The validity of antiquated maps has long been a question in California. Two years ago, the state Supreme Court ruled that maps created before 1893, when the first predecessor of the Subdivision Map Act was adopted, do not create valid subdivisions for today’s purposes (Gardner v. County of Sonoma, 29 Cal.4th 990; see CP&DR, March 2003). The Gardner decision also appeared to call into question the validity of maps created between 1893 and 1929, the year when local governments received specific authority to decide on a subdivision map’s design and improvements.
An appeal is likely in the Spreckels case. In the meantime, the property owner, the Tanimura family, intends to start grading the site.
The California High-Speed Rail Authority has released the final program environmental impact report for the proposed 700-mile-long rail system. The document pegs the cost of building the entire system at “over $33 billion” in 2003 dollars. However, an alternative that involves building more highway lanes, and additional airport runways and gates, would cost more than $82 billion and have greater environmental impacts, according to the report.
The EIR, which serves as an environmental impact statement for federal purposes, deferred some difficult issues — such as selecting route alignments between the San Joaquin Valley and the Bay Area, and between Burbank and Los Angeles Union Station.
The study says the high-speed rail line could carry up to 68 million passengers by 2020. However, no money has ever been budgeted for construction, and a statewide bond is unlikely to appear on the ballot before 2008.
The Authority and the Federal Railroad Administration are scheduled to certify the environmental study this fall. The next step in the project would be preparation of a study to determine the best route over the mountains separating the Central Valley from the Bay Area.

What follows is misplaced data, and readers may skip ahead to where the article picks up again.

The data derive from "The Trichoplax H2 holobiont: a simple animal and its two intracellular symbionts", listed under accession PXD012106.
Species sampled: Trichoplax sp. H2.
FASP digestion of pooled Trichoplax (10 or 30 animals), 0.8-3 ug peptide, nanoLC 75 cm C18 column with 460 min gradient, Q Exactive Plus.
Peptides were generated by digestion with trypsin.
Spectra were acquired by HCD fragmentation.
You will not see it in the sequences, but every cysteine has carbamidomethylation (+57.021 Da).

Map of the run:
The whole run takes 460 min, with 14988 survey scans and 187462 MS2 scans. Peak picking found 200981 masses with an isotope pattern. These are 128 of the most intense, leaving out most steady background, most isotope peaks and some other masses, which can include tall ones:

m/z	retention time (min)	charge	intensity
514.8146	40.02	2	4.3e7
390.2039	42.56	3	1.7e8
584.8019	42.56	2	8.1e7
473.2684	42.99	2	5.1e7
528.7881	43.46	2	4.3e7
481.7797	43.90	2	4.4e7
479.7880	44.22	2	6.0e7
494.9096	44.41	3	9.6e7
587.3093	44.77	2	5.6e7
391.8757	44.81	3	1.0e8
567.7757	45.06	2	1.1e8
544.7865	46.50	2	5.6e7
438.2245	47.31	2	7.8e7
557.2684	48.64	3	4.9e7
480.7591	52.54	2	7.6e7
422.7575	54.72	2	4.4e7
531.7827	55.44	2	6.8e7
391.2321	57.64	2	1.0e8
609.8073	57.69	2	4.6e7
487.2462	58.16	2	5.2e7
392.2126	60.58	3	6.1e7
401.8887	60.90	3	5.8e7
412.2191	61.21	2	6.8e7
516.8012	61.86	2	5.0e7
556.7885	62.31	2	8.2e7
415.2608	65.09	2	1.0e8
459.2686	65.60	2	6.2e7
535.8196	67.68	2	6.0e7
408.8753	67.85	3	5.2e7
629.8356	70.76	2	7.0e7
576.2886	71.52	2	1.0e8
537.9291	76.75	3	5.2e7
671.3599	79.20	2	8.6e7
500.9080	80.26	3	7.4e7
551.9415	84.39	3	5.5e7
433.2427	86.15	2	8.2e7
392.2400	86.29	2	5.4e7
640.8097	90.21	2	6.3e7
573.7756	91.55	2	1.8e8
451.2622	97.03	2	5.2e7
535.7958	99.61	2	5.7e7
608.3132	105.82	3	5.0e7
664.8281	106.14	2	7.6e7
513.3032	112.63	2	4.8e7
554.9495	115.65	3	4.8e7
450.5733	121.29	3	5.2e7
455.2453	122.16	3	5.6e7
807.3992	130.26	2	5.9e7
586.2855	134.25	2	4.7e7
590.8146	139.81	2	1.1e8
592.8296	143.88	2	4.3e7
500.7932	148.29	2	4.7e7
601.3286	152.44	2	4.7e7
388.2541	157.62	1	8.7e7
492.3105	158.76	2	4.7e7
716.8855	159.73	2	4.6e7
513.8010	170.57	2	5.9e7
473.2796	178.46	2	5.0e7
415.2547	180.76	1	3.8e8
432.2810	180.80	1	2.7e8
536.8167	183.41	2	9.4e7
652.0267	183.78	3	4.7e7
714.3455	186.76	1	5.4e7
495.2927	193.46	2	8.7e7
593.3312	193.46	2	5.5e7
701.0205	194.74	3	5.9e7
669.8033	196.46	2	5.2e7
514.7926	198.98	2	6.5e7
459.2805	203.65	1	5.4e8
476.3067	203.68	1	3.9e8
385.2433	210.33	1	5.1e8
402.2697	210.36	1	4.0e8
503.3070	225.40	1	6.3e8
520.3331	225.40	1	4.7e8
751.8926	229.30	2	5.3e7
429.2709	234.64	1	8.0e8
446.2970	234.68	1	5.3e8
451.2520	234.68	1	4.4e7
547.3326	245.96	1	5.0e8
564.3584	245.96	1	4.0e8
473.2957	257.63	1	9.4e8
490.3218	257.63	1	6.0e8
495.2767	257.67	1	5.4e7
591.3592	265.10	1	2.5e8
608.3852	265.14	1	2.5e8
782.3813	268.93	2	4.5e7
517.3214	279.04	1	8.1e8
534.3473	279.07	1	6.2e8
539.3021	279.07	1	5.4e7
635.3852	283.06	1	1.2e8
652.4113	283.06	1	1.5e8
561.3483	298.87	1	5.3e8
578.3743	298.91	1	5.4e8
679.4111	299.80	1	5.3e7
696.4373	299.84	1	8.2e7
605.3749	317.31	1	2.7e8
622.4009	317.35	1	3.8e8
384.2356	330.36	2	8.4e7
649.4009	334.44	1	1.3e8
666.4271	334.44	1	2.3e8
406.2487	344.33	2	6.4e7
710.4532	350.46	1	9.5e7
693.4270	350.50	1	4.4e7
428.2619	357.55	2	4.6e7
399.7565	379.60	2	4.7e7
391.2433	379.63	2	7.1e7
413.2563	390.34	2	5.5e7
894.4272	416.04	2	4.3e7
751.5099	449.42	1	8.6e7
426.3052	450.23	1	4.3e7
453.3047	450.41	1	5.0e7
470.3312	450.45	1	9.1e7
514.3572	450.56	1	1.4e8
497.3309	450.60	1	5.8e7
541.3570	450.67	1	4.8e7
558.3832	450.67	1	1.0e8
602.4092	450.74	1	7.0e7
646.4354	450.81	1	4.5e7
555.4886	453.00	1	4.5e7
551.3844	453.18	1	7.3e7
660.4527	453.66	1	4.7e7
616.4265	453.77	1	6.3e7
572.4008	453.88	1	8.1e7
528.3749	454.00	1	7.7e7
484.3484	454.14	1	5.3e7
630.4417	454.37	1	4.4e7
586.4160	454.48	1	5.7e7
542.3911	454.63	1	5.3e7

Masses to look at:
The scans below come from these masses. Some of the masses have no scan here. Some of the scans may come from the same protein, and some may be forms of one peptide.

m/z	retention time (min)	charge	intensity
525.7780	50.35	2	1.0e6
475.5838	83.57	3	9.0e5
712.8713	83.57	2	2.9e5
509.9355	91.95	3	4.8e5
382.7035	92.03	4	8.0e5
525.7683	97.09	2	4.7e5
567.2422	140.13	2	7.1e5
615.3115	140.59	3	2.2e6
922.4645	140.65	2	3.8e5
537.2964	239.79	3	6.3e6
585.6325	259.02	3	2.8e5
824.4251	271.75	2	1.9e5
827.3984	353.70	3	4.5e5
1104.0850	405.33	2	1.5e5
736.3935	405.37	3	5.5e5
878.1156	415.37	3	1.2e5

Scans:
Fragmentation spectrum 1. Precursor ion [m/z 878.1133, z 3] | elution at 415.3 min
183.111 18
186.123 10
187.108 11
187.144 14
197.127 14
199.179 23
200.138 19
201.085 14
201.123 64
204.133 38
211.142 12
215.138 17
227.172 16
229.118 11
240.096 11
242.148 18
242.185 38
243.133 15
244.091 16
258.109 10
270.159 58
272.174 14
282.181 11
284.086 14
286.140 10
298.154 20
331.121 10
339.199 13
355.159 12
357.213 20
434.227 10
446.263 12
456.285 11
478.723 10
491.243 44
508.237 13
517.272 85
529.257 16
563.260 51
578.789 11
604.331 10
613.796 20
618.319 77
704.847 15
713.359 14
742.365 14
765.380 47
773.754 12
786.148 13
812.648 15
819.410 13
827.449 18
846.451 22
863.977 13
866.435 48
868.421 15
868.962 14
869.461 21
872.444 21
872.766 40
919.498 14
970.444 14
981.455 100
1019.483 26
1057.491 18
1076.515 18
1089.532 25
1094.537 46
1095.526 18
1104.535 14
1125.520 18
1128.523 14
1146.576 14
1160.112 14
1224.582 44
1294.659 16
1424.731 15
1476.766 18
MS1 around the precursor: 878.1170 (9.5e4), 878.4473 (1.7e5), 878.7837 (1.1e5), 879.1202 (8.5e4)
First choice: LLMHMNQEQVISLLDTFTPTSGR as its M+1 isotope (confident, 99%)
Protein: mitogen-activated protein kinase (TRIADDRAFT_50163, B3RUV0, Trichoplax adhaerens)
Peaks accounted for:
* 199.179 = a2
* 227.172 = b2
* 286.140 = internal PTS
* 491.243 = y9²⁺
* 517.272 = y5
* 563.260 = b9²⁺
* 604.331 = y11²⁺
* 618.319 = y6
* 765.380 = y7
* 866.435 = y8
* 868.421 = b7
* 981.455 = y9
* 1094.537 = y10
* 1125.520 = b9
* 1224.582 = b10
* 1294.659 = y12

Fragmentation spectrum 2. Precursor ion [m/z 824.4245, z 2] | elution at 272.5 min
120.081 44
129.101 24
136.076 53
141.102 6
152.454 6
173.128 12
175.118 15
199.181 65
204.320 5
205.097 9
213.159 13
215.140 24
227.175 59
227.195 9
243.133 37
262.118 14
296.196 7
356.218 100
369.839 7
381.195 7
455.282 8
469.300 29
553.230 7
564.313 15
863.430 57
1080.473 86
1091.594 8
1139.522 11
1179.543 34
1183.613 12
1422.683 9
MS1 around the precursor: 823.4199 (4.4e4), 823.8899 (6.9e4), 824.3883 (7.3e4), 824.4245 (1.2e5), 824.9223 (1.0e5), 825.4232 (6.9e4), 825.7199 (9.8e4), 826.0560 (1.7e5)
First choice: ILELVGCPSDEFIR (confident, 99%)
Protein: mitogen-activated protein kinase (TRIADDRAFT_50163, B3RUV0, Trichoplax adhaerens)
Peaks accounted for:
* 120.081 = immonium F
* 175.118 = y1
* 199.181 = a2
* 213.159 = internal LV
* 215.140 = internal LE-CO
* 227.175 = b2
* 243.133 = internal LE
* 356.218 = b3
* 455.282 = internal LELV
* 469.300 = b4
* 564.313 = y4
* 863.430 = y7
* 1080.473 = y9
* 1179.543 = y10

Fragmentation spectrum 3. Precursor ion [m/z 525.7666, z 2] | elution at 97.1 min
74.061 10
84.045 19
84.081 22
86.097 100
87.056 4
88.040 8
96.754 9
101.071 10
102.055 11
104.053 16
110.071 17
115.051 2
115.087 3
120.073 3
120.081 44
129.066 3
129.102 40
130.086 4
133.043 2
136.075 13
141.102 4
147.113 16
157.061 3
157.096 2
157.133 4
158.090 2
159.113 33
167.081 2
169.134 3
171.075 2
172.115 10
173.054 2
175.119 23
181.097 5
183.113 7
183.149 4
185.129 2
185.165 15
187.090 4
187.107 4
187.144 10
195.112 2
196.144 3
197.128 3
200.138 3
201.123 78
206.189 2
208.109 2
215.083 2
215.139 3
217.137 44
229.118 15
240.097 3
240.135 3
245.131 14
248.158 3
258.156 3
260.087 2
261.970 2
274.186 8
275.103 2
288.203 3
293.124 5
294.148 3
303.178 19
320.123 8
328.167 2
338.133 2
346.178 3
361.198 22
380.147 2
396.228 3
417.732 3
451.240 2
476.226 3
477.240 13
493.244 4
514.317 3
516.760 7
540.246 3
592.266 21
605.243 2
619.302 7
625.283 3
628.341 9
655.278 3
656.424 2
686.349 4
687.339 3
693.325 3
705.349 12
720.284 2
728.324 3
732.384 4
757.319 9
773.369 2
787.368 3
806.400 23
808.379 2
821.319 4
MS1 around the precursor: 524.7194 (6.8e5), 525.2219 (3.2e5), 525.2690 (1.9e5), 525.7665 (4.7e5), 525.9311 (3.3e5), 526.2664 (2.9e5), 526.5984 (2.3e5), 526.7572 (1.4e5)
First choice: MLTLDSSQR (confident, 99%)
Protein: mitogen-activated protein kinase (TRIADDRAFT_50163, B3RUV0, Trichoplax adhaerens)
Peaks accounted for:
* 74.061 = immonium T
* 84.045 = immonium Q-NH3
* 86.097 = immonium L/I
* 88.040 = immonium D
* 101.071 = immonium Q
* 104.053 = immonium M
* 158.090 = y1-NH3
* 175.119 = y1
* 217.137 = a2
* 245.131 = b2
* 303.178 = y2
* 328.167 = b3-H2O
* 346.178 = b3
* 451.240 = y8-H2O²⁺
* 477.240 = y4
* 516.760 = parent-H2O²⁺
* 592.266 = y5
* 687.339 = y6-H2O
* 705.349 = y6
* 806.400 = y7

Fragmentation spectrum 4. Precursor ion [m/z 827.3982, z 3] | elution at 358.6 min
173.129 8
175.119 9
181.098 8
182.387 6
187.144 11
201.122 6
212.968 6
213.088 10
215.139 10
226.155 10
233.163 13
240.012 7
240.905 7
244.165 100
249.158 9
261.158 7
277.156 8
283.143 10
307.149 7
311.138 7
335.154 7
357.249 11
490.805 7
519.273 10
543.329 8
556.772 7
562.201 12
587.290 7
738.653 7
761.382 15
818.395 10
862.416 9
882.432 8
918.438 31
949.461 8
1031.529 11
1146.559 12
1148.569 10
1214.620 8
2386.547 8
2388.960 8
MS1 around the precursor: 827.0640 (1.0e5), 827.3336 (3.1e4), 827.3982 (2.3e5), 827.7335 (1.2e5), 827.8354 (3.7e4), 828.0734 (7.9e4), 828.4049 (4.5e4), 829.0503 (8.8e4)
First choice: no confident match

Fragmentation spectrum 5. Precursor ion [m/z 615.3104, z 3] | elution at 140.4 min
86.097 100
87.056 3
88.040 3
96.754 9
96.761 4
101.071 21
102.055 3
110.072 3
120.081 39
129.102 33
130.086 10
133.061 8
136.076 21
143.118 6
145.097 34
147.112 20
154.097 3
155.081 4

Litigation over the 14,000-unit Rancho Mission Viejo housing project in southern Orange County has been settled. Environmental organizations agreed to drop their lawsuit in exchange for developer Rancho Mission Viejo’s concession to shrink development envelopes and permanently protect 17,000 acres of habitat and farmland.
Nearly one year ago, the Orange County Board of Supervisors approved the Rancho Mission Viejo project (see CP&DR Local Watch, January 2005). The project called for 14,000 housing units, mostly single-family homes, and three large mixed-use centers that would provide thousands of jobs. The project was designed with development “pods” totaling about 8,000 acres spread across the 23,000-acre ranch.
At the time, environmentalists complained about the spread-out nature of the development and the lack of protection for undeveloped areas. Conservation groups, including the Endangered Habitats League, the Sierra Club and the Natural Resources Defense Council, sued over a number of project aspects.
Under the agreement signed in August, the total amount of development will not change. Rather, it will be contained in a tighter area of about 6,000 acres. The remaining 17,000 acres will be protected as habitat or farmland. The developer, Rancho Mission Viejo, now must amend details of the plan approved in 2004. Meanwhile, federal and state wildlife officials are working on plans for a nature reserve.